Sake (rice wine)
Sake is a Japanese alcoholic beverage primarily made of rice, yeast and water. It is classified by a brewed alcoholic beverage made with Japanese unique methods of brewing.
Sake has various flavors that you can enjoy―from the fruity and refreshing flavors that spread in your mouth, to thick flavors that diffuse throughout your body.
Compared to other alcoholic drinks in the other countries, there are a variety of ways to drink and enjoy sake, such as drinking it cold or hot.
The Japanese have this culture of ordering first a mug of beer at a drinking party.
Since its brewing process is different, Japanese beer may taste bitter than other beers from all over the world.
Beer is the most popular alcoholic drink among the Japanese who can freely buy many different kinds of beer at convenience stores.
Shochu (Japanese distilled spirits)
Shochu is a kind of distilled spirit with a high alcohol content and is made from sake lees and rice, barley or sweet potatoes.
The characteristics of shochu are explained below according to the ingredients used: Sweet potato
Sweet potato shochu has an aroma of roasted sweet potato and is characterized by retaining the flavor of the original ingredient.
It has the sweetness of a sweet potato. Even if you mix it with water or hot water at any kind of percentage, the balance of flavors still remains intact.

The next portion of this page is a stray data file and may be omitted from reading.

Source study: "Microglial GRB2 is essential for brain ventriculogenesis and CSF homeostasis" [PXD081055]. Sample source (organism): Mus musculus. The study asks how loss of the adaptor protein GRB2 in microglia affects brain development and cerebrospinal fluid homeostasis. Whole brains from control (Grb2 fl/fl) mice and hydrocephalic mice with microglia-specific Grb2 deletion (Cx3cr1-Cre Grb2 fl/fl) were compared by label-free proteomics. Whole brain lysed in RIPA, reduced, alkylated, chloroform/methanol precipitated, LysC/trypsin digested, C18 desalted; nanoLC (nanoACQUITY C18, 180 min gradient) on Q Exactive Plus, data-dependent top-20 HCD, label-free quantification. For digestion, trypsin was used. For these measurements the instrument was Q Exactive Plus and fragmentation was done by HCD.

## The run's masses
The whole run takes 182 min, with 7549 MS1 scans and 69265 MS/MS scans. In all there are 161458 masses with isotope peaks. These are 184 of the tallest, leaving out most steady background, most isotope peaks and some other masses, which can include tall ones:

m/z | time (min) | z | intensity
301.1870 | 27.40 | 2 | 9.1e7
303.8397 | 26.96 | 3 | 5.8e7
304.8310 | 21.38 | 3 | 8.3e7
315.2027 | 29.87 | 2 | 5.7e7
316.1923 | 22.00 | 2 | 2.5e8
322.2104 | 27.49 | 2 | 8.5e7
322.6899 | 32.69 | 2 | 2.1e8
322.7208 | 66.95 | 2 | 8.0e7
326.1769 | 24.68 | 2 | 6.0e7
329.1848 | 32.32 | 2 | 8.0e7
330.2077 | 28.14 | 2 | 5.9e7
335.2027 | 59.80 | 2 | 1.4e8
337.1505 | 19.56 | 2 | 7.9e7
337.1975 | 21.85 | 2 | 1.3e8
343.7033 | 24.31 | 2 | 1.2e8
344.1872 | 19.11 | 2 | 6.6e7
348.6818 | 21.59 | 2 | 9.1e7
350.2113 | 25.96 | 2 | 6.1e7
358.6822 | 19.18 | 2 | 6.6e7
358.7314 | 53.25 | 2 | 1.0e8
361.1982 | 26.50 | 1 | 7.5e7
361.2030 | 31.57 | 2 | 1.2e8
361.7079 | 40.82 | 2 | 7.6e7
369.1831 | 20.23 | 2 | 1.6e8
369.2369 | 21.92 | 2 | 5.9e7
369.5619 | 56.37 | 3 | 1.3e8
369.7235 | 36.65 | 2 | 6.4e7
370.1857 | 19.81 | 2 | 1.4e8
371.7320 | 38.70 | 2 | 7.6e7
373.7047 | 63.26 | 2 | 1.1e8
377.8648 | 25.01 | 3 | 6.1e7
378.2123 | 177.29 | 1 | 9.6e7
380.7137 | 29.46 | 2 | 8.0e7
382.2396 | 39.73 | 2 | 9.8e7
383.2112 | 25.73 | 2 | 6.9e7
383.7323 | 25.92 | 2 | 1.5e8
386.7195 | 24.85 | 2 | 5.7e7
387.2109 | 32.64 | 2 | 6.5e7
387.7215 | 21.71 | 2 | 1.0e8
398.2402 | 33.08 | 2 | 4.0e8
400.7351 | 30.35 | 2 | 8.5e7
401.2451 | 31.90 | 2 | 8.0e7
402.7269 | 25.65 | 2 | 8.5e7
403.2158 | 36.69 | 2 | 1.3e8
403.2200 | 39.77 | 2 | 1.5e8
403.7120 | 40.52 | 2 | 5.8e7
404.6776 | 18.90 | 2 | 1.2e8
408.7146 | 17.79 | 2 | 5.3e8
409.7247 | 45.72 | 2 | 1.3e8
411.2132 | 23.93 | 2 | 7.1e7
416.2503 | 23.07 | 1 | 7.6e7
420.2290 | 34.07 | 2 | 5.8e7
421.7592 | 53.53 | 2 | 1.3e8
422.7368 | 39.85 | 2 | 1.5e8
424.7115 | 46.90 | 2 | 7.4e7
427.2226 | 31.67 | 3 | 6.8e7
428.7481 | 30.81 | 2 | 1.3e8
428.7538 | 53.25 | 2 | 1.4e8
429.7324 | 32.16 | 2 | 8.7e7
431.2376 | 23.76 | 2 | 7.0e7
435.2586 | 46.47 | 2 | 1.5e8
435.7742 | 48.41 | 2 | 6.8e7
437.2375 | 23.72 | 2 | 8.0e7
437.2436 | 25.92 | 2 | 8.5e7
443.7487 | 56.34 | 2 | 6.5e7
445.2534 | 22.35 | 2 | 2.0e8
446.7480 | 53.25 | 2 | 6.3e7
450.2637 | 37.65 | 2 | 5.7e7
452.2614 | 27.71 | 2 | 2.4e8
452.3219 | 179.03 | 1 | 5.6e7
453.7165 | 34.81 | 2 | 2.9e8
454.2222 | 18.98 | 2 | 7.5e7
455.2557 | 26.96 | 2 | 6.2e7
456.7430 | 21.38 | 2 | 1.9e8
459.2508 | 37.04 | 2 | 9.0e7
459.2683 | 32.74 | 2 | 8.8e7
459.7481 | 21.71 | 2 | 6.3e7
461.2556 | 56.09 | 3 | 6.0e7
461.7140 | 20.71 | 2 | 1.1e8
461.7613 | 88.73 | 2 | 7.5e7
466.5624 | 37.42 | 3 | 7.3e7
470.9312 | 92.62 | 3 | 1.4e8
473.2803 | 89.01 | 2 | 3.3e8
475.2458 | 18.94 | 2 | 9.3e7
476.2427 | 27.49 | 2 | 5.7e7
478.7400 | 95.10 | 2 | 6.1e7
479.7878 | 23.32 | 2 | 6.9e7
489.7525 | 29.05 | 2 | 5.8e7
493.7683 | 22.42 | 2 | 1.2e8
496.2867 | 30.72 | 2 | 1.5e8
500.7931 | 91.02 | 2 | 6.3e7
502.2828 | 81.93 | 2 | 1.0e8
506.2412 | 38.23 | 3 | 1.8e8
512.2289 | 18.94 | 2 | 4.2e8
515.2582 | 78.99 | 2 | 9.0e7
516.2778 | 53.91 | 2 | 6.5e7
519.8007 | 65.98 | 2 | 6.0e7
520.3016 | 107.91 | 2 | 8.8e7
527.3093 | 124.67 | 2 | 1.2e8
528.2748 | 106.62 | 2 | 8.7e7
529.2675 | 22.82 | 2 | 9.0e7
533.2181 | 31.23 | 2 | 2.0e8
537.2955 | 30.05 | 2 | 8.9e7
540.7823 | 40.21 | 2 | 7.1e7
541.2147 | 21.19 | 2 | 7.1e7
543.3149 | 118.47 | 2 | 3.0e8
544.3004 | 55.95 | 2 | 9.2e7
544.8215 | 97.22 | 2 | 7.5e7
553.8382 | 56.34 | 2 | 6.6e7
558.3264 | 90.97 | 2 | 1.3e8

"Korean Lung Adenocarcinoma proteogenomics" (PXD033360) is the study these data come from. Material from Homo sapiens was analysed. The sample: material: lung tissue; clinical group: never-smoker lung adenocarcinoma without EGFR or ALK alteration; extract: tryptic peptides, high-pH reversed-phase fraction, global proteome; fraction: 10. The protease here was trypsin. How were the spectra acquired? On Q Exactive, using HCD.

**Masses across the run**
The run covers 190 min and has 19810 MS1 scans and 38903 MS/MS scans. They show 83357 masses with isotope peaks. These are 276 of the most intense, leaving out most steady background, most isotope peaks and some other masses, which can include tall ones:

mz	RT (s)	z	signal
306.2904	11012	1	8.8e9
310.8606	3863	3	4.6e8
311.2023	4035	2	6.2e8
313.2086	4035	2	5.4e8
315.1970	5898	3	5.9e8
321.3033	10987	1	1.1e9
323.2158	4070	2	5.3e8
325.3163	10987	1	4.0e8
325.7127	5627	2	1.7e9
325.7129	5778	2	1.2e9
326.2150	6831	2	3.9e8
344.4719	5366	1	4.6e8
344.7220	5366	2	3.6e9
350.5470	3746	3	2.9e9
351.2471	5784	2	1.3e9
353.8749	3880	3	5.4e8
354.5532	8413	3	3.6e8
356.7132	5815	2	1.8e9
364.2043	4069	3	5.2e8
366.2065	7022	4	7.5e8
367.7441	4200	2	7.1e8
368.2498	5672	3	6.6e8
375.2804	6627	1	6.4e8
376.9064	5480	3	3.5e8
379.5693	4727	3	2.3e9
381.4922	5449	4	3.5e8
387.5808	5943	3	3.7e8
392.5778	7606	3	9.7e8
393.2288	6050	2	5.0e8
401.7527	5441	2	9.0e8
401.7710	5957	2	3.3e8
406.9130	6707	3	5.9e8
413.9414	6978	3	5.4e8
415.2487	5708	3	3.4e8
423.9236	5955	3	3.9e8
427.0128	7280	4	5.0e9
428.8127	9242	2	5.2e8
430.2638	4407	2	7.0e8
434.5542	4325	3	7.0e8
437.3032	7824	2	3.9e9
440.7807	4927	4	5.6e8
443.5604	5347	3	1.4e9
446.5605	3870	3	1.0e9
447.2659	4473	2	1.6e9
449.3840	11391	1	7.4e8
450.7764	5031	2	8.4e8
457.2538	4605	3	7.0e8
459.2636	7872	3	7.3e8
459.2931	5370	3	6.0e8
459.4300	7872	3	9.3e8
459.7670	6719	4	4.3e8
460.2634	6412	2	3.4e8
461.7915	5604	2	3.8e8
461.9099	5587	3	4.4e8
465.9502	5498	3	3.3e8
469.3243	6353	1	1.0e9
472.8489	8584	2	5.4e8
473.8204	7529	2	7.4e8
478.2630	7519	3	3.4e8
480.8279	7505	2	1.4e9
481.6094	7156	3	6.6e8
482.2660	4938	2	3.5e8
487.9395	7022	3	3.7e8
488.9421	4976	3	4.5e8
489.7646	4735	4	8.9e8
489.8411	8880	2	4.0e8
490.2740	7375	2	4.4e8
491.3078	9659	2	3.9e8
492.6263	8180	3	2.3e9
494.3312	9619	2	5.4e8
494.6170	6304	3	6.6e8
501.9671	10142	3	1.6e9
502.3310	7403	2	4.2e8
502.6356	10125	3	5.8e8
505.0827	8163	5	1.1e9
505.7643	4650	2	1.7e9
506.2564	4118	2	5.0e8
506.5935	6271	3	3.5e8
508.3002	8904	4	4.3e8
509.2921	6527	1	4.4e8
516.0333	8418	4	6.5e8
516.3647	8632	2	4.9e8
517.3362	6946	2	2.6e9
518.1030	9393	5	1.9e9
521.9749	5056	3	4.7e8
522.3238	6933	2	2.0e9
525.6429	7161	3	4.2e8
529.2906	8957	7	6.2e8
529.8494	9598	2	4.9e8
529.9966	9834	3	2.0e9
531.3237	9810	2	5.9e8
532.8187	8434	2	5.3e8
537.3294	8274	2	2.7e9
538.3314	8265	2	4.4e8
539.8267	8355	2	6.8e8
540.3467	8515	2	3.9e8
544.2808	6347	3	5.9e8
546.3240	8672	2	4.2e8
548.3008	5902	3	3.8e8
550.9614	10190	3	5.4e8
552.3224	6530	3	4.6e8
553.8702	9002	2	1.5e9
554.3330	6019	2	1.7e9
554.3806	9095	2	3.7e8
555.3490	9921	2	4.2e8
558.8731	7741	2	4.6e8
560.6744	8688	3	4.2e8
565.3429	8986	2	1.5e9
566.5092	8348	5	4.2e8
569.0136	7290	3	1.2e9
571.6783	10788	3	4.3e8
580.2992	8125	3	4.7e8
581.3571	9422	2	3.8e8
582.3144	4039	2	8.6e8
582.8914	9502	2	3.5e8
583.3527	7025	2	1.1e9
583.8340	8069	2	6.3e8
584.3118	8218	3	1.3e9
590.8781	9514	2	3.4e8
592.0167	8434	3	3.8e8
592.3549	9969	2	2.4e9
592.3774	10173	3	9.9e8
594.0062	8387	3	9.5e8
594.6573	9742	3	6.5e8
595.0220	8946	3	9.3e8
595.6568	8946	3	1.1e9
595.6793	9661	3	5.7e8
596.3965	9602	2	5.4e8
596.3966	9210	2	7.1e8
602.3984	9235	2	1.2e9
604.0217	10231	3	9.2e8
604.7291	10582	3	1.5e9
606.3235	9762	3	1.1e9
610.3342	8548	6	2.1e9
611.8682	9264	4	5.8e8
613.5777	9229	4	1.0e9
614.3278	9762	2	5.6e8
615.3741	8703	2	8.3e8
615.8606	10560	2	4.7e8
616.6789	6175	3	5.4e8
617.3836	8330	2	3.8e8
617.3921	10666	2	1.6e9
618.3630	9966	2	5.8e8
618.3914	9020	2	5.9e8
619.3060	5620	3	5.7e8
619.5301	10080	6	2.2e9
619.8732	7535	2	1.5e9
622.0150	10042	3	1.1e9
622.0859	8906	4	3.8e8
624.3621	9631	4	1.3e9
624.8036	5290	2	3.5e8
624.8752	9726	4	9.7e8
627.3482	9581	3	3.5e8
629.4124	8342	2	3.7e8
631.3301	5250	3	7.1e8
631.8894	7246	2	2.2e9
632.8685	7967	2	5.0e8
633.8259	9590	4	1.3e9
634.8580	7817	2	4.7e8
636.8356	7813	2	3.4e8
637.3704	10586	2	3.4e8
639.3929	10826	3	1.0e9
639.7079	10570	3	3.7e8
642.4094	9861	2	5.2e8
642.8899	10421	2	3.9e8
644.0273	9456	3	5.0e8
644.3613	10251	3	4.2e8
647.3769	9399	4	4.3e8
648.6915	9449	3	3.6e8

For most shochu, rice is used to produce koji molds for alcohol fermentation.
Using the koji-cultivated rice as a base ingredient, shochu-making is divided by various sweet potato shochu in the next step; the one use only rice throughout the process is rice shochu.
Rice shochu is characterized by its thick flavors.
Barley shochu has a mellow, sweet, elegant and light flavor. It is commonly drunk as a light shochu that you can enjoy with ease.
Awamori (rice brandy)
Awamori is made from Thai rice with a long and hard grain and fermented with black koji molds produced in Okinawa.
There are many Awamori products that have higher alcohol content than other shochu.
There are many shochu that also use various ingredients such as buckwheat and muscovado sugar.
Japanese-made whiskey is becoming world-class.
"Nikka", "Suntory Yamazaki" and "Hibiki" are examples of whiskey that gained popularity in other countries
Compared to European wines, Japanese wines contain less organic salts. It goes well with seafoods compared to continental wines.
Hokkaido, Yamanashi, Nagano and Yamagata Prefectures are main producers of Japanese wine, and Koshu wine and Katsunuma wine from Yamanashi Prefecture are especially popular that they occupy 1/4 of Japan's wine production.